Jeri Kroll,’ Vanishing Point’ in the Australian
Poetry from Ivy Ireland, Maria Zajkowski; verse novel by Jeri Kroll, Australian Poetry: Geoff Page, July 2015
...a verse novel with a linear story and a no-nonsense approach to language. Diana Warren, its protagonist, is an Adelaide-based 19-year-old suffering from anorexia nervosa. She has a problematic but well-loved brother with Down syndrome, Philip, and parents whose marriage is less than satisfactory.
The narrative is in three parts: the lead-up to Diana’s collapse, her stint in hospital and her subsequent recovery when a new boyfriend, Conor, and a love of horses extricate her from the downwards spiral of the first two parts. What adds to the complexity of this structure is that almost all the central characters serve as narrators. As if in line with this, Kroll uses a variety of poetic forms throughout — from free verse and prose poems, through to blank verse, rhymed quatrains and even a sonnet at one point.
These are nearly always expertly handled and their variety makes an important contribution to the book’s momentum. Only rarely is there a lapse — such as in the (seemingly inadvertent) awkward contrast between the iambic pentameter “She kisses us and shuffles up the stairs” and the line that follows it: “I wait half an hour and then follow” (from Pale Faces).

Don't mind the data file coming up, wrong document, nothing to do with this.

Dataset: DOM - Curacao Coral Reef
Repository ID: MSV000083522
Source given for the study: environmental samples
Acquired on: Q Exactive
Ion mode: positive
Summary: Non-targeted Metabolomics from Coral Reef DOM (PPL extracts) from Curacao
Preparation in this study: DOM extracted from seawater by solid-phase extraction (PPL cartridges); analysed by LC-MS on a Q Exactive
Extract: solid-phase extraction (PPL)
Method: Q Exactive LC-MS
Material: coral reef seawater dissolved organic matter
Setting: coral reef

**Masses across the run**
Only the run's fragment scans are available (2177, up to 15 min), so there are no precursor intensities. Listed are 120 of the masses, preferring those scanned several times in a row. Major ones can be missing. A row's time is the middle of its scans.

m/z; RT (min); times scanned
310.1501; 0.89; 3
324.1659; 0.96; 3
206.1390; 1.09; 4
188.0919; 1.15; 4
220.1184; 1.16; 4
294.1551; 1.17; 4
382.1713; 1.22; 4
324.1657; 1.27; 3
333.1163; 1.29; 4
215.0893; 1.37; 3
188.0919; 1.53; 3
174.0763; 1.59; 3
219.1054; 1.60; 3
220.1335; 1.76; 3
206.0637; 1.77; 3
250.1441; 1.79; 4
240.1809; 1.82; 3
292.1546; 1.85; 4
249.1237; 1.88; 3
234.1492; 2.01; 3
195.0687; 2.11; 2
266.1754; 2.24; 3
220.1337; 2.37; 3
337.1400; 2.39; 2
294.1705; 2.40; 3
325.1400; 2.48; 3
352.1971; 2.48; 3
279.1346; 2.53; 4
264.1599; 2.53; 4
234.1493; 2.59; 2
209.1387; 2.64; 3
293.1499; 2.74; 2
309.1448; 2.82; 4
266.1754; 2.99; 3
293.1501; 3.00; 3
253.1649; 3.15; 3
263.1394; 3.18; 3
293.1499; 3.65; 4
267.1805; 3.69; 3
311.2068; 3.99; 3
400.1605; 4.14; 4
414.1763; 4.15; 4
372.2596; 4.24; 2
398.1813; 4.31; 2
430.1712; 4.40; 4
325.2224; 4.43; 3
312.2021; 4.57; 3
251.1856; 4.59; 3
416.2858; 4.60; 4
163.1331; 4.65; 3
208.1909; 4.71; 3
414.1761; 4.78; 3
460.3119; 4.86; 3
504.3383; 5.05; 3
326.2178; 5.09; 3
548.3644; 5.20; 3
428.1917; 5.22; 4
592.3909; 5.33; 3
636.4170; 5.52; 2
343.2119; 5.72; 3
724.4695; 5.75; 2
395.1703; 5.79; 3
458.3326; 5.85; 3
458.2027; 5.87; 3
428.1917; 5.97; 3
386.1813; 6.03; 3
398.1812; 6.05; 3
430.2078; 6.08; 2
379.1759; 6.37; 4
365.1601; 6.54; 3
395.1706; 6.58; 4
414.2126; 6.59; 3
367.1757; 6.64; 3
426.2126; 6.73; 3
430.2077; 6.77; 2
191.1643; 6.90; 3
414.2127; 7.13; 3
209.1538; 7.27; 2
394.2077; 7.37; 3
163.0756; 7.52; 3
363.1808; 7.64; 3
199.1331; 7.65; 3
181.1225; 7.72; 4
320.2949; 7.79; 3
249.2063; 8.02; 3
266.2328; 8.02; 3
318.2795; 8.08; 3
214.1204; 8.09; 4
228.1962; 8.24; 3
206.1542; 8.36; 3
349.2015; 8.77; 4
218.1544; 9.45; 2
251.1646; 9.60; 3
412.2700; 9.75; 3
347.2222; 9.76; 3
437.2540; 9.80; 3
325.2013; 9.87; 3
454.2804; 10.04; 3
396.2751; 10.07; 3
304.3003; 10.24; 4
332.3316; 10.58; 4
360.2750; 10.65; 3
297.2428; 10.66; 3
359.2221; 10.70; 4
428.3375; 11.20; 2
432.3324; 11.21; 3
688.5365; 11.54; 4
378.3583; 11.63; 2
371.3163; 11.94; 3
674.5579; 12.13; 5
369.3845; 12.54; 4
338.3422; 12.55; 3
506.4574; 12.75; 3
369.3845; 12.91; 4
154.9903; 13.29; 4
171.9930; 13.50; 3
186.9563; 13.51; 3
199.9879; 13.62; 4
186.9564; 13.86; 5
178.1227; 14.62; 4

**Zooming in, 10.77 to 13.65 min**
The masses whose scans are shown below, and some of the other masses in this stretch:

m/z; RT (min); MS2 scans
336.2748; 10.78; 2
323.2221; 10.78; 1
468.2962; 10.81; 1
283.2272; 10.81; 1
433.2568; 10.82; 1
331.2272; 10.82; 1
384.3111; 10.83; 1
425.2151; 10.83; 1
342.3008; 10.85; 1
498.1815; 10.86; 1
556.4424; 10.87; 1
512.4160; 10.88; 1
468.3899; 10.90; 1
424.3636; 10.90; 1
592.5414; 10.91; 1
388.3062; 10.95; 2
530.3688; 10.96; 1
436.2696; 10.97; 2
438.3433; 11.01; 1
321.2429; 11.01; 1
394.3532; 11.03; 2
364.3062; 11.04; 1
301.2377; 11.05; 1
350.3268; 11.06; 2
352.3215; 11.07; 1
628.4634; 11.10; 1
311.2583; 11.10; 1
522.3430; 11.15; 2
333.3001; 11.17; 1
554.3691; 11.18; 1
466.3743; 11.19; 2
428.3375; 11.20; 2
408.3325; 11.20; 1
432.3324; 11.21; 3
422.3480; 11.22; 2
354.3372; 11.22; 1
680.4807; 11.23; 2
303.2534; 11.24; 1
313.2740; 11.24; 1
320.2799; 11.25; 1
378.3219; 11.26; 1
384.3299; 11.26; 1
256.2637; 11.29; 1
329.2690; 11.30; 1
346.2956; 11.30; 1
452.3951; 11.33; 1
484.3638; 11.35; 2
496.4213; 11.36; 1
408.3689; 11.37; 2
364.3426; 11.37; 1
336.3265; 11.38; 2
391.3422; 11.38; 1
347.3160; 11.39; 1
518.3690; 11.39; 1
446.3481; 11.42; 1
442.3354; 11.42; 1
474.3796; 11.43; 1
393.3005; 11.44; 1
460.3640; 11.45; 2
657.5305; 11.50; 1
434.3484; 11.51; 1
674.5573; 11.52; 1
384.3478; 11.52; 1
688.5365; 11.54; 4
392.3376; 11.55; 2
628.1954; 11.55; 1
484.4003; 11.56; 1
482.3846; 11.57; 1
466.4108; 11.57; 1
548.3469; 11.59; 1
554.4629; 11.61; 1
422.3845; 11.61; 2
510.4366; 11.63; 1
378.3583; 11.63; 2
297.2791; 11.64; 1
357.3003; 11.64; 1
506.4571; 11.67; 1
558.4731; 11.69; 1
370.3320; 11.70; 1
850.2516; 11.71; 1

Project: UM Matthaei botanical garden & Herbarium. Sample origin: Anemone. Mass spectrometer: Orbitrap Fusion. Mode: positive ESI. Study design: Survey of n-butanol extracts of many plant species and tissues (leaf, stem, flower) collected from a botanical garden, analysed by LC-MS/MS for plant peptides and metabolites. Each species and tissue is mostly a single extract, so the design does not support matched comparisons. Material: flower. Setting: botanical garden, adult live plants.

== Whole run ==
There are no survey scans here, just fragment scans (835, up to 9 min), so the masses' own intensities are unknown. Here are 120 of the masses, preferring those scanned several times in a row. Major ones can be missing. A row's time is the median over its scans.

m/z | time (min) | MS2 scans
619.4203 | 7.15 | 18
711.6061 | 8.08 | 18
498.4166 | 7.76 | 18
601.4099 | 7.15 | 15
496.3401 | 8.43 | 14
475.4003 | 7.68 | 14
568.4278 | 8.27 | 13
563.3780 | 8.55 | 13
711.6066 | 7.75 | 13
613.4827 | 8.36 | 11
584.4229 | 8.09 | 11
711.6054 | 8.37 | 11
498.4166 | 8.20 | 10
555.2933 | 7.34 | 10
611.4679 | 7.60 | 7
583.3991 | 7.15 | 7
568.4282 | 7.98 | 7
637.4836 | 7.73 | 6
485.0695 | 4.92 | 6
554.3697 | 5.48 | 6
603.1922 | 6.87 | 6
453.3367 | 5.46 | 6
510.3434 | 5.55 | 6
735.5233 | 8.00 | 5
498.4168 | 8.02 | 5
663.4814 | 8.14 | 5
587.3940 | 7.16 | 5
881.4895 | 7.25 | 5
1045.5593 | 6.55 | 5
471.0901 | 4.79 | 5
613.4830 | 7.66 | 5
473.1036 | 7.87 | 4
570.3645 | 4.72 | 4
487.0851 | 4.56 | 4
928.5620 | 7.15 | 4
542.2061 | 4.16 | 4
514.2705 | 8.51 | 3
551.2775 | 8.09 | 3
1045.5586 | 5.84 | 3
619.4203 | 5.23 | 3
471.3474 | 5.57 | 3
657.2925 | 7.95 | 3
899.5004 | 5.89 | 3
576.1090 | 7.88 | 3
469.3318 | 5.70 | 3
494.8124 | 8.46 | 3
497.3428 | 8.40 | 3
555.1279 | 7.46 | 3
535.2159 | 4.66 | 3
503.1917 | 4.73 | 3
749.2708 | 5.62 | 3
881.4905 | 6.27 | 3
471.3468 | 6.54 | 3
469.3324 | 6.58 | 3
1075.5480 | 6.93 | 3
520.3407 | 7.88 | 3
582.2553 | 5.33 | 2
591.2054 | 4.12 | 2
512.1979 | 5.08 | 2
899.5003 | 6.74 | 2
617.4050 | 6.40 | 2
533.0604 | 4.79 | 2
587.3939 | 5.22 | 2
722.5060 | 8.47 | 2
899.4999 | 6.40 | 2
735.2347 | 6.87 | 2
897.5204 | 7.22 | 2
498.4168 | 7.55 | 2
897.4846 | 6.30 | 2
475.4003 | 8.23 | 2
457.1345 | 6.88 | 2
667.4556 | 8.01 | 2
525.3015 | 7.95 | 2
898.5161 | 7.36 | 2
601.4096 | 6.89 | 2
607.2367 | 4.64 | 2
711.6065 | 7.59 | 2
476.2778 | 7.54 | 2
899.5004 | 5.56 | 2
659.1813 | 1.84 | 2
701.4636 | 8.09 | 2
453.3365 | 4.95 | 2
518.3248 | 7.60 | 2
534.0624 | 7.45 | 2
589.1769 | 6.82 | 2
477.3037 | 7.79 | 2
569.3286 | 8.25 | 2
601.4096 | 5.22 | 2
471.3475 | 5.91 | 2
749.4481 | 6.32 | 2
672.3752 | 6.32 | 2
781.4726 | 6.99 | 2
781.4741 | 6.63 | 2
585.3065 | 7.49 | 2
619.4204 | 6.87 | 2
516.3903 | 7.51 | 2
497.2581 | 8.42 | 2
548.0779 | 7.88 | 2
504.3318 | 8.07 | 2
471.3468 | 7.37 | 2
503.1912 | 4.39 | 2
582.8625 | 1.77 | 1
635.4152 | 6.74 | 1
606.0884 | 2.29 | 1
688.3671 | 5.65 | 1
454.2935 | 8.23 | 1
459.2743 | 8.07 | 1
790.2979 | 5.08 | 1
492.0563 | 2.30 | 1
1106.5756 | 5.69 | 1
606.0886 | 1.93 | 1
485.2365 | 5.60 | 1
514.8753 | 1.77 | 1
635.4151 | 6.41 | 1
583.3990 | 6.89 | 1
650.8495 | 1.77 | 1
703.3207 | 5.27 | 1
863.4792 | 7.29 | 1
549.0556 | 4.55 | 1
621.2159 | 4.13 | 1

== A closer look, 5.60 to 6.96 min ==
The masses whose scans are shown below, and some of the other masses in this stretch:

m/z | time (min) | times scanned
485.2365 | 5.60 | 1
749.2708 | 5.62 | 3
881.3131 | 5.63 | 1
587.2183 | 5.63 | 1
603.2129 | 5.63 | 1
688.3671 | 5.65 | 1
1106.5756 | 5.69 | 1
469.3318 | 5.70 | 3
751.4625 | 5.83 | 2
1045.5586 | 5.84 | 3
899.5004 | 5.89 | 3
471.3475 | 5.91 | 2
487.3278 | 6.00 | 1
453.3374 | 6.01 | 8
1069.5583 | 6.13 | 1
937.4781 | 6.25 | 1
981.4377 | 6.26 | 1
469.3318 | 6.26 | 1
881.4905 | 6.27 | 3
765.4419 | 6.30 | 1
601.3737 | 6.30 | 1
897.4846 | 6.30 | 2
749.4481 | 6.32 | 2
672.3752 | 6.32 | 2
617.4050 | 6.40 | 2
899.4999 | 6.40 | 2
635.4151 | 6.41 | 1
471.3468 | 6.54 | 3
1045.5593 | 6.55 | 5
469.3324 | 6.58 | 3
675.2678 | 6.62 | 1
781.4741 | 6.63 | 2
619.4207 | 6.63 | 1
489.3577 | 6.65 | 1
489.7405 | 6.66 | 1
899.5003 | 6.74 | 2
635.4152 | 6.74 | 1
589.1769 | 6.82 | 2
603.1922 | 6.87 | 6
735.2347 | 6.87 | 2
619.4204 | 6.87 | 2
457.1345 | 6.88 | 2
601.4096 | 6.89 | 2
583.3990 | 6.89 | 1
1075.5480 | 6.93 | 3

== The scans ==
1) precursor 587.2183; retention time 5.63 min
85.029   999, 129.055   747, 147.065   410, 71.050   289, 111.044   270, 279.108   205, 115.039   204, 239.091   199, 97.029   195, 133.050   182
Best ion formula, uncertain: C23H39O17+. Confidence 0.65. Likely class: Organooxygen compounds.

It’s interesting (and more than a little disappointing) that the term “verse novel” appears nowhere in the title (or in associated publicity), for that is assuredly what the book is. On the front cover, the publishers say it belongs to their fiction list and nowhere are the dreaded words “poetry” or “verse” to be found.
Across more than 30 years, Kroll has produced six substantial collections of poetry and one of short stories. Certainly, Vanishing Point provides a satisfyingly complex and well-organised narrative, together with memorable characters, but it is no less poetry than the other two collections discussed above.